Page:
COME OUT FROM THE INSIDE TO BREATHE THE AIR … Stop stressing and get into some ecotherapy

July 30, 2021
By Tonya Bramlage

Did you know that the average American spends eleven hours per day on a screen and more than 90 percent of their lives indoors? The 1998 film “Hope Floats” highlights her character being admonished by her mother in the film to get up and go outside, “It’s a beautiful day out. Take a look at it. Get out there. Go and get the stink blow off of you.” The dramatic transition to an indoor, sedentary lifestyle has serious health consequences.

Research is now showing what mystics, poets and ecologists have known for a long time; mindful time in nature is profoundly good for our health.

As human beings the majority of our past history shows our species living very close to the Earth, the seasons, other creatures and the elements. It has been proven that immersing yourself in nature has a host of positive health benefits such as reducing anxiety and depression, lowering blood pressure, boosting self-esteem, increasing physical vitality, fighting disease, and nurturing an interpersonal sense of belonging. Whether in your backyard, down the street, or in the closest park, all of these profound positives of eco-therapy can easily be introduced and put into practice in our daily lives.

To say that things are stressful right now amongst the two-legged beings of this planet is an understatement. It has never been so important to stop … to take a breath … and to reconnect with where we came from.

Eco-therapy is an approach that rests on the idea that people have a deep connection to their environment and to the earth itself. Failure to nurture this connection can take a toll on your well-being, particularly your mental health. The consensus among experts remains compelling; spending time in nature has impactful and beneficial effects on every aspect of health and well-being. One need not “do” anything in order to reap the benefits of eco-therapy. By doing nothing and simply “being” is the ideal way to get in touch with yourself, others, the environment and the world at large.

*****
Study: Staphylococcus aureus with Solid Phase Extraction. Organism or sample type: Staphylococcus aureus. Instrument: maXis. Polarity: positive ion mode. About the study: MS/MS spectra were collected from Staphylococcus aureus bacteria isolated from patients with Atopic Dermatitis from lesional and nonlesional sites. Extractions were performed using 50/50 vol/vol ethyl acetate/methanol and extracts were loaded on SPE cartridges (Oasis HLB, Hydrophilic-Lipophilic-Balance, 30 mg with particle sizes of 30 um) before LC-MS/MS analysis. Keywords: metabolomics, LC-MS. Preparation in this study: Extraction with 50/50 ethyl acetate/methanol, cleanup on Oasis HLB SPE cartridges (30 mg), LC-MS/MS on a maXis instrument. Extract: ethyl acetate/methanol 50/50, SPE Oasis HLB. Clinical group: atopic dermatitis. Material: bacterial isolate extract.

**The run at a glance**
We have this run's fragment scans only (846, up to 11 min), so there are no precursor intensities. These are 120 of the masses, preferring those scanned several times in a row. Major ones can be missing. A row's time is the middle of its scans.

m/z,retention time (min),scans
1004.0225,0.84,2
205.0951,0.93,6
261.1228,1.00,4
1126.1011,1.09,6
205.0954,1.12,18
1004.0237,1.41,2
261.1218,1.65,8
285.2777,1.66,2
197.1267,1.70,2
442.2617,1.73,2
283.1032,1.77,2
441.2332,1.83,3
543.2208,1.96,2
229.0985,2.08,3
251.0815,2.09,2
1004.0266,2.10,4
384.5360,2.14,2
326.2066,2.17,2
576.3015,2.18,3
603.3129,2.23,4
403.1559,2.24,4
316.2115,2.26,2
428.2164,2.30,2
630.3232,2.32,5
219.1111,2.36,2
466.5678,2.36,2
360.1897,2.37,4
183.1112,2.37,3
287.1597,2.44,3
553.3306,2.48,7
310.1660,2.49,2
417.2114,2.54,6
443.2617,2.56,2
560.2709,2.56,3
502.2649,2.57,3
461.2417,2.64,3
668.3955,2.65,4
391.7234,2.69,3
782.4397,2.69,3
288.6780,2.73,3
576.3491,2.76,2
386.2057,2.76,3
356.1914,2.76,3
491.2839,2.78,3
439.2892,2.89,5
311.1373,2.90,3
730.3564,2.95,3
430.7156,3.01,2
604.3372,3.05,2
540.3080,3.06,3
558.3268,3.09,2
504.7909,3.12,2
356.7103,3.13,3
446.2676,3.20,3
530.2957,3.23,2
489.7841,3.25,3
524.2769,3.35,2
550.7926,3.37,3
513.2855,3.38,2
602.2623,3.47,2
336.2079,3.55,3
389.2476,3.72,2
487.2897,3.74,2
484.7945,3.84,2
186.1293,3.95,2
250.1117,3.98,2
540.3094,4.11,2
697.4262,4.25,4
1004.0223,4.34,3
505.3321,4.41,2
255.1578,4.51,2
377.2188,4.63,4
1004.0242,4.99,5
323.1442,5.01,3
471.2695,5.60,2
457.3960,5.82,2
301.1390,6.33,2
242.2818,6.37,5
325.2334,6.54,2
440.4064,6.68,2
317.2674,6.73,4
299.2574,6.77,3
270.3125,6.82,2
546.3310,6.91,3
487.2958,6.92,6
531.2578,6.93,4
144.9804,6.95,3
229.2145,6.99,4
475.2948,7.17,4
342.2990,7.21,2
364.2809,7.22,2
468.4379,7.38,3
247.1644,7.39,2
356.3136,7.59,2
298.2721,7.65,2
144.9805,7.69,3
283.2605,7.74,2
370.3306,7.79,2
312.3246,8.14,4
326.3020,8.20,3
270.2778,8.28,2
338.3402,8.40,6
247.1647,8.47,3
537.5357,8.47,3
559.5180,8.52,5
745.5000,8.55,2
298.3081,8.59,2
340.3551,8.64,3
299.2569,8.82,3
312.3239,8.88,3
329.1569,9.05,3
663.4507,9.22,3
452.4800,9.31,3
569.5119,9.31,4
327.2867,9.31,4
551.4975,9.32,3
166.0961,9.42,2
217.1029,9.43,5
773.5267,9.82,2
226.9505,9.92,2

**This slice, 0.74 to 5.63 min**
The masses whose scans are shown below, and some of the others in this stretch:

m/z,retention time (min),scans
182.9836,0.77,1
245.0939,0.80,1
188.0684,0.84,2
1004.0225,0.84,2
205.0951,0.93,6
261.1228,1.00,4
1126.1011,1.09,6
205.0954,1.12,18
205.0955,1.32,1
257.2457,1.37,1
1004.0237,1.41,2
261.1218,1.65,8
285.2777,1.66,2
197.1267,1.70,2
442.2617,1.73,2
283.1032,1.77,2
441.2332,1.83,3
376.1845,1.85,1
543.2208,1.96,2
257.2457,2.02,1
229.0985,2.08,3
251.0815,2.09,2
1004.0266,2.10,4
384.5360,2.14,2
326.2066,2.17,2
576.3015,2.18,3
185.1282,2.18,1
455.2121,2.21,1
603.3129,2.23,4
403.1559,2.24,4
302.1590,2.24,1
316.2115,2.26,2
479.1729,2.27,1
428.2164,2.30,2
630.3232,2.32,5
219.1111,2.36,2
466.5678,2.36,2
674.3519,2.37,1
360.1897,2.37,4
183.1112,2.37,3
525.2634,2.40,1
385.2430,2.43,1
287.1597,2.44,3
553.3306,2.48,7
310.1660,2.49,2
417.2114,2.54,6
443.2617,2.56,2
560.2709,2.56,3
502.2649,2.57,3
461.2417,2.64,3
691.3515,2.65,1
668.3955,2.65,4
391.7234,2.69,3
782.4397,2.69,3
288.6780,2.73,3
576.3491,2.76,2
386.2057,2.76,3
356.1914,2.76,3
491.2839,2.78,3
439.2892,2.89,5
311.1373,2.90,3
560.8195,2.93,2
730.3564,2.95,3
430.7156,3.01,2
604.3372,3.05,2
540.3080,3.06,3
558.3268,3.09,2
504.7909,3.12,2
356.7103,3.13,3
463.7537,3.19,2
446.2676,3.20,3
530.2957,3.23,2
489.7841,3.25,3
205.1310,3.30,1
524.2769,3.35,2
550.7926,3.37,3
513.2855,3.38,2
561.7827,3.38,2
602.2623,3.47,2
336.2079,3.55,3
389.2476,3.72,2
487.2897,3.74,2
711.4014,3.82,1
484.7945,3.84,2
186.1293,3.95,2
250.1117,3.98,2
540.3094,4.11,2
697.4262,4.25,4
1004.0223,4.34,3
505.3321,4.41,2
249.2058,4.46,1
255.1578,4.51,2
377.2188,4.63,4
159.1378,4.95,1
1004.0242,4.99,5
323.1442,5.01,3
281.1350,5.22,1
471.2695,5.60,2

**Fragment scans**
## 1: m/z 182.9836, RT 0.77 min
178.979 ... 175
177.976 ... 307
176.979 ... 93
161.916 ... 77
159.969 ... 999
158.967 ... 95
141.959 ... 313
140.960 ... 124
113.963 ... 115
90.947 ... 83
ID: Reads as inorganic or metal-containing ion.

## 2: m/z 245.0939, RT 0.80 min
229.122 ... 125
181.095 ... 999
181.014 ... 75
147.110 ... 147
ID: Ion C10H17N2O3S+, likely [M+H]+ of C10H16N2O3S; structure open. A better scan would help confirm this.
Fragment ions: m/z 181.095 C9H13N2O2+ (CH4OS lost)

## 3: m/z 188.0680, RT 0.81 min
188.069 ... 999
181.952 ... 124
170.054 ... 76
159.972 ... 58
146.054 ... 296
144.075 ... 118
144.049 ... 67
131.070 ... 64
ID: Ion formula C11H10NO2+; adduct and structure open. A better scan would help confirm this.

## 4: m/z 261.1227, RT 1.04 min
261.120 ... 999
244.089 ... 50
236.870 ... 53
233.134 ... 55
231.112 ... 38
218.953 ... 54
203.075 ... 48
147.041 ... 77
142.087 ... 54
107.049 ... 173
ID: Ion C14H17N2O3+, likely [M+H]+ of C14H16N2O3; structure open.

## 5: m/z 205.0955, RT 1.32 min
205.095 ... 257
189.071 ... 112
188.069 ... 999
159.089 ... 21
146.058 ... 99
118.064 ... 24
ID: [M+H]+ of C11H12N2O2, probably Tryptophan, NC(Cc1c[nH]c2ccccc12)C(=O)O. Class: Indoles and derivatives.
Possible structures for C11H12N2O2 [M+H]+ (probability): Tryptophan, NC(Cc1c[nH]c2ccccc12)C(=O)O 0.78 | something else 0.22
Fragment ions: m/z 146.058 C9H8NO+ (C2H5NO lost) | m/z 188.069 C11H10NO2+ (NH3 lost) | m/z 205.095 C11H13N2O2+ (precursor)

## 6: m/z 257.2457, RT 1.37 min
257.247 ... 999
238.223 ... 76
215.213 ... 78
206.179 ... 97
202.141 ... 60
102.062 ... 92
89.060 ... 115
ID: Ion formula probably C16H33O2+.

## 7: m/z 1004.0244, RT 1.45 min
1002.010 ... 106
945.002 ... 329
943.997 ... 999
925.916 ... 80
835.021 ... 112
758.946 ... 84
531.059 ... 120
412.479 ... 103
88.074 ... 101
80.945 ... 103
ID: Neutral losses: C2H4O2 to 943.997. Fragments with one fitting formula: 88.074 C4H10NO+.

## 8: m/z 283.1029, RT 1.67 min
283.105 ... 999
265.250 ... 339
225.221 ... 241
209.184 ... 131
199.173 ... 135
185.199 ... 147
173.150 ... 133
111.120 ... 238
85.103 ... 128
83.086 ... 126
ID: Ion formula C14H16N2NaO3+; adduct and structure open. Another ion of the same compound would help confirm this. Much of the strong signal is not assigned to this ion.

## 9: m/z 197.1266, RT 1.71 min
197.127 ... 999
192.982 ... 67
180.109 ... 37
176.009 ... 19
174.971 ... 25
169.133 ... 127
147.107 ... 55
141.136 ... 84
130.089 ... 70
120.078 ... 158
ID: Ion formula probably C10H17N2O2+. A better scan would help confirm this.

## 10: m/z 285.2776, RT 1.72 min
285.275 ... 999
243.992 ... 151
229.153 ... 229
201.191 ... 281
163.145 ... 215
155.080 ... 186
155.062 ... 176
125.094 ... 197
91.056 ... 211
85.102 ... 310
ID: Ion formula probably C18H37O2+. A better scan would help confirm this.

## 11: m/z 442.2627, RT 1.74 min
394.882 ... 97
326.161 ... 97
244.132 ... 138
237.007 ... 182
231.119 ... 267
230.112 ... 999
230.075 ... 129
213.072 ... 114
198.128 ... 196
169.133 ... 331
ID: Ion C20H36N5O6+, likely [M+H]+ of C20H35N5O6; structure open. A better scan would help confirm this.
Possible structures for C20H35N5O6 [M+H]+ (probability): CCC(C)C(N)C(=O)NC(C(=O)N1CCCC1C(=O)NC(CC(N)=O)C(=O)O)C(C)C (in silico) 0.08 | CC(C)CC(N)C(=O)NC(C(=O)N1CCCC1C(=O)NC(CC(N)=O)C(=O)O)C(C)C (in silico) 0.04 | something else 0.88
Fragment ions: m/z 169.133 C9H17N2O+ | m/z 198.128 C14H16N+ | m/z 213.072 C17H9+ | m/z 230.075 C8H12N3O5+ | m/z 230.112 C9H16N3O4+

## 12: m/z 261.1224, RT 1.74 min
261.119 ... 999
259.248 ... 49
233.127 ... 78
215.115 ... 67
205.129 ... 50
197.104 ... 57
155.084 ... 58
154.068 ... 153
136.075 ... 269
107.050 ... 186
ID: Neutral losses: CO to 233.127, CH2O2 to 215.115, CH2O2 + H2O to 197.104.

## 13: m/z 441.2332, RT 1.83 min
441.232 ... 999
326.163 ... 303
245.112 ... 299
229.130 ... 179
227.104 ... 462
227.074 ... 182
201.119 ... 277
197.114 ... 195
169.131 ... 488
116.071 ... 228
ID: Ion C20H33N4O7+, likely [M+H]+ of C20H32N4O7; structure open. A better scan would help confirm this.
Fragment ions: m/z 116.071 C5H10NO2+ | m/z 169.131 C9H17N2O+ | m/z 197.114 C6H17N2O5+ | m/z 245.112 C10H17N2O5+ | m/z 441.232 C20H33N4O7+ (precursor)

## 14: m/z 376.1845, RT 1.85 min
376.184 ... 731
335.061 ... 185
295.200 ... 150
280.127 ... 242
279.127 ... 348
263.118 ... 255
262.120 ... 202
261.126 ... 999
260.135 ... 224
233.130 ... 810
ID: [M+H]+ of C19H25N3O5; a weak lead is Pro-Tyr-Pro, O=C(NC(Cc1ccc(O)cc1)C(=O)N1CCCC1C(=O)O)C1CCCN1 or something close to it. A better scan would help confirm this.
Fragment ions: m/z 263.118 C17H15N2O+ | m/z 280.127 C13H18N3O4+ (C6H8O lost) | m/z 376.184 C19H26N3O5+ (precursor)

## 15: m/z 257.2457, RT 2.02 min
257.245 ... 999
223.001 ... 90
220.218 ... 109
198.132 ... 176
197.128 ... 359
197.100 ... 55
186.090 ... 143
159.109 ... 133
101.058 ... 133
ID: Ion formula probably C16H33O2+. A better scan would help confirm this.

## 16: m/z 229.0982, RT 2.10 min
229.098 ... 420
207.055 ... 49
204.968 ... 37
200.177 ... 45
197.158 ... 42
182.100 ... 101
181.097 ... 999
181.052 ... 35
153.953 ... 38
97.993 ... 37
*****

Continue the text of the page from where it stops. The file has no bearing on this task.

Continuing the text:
Many eco-therapy practices focus on prioritizing and building a two-way relationship with nature by giving something back to the natural environment. Increasing numbers of both healthcare providers and mental health professionals are starting to recommend that people spend specific amounts of time each week visiting a park or pursuing certain other outdoor activities. Eco-therapy involves a plethora of loosely structured activities, such as walking along the beach, going for a hike in a forested area, although you can also choose to participate in more formal approaches. Some of the more common approaches include:

Community gardening or farming. Gardening with neighbors on shared land offers the chance to grow your own produce, build relationships, and spend time working outdoors.

• Wilderness or adventure therapy. This approach to mental health treatment teaches coping techniques and therapeutic skills while camping and hiking through the wilderness with others.

• Park prescriptions. Simply spending time outdoors where the sky and ocean are vast, endless things help to expand the mind and foster a feeling of expansiveness inside us.

• Forest bathing. Slightly more than a walk in the park, this practice encourages the mindful use of your five senses as you ramble through forests or similarly tree-heavy settings.

• Animal-assisted therapy. Petting, playing, or working with animals like horses, dogs, and birds outdoors offers another way to manage stress.

• Outdoor meditation and yoga. Yoga and meditation offer well-established benefits, but they might prove even more rewarding practiced outside.

Can you postulate on the primary draw of eco-therapy? The answer is two-fold; the cost is fairly inexpensive and it is easy to access nature, depending on your approach. “Earthing” is a form of bare foot walking that allows your feet to feel the ground and helps to dispel stagnant energies from your body and absorb fresh, vibrant energies of the Earth whether in your own backyard, down the street, or in a local park. Nature is the best aromatherapist. Sitting outside and breathing in the scents of nature that surround you, is a sure fire way to source smells your olfactory senses can pick up wafting gently in the air around you. How many birds can you spot, name, or newly discover? Go bird watching and see. If you are fortunate enough to live near the ocean or near a woodland of some kind you might like to get creative and go on the lookout for beautiful natural trinkets like feathers or seashells. You might like to collect them for an art project, or you might just like to keep a private collection for your own pleasure. The sky and the ocean are some of the most soothing and symbolic aspects of nature.

When you spend time in a natural environment, you are more likely to use your senses to experience your surroundings. Calming sounds, like birds chirping or the rustling of leaves, can help you detach from traffic, work conflict, and ordinary stressors of everyday life. Turning your attention toward the scenery can also help you practice focusing on the present instead of mentally cycling through worrisome thoughts. Through spending more time in nature, you might even unintentionally build a mindfulness habit, one where sitting in silence and doing nothing is precisely the point.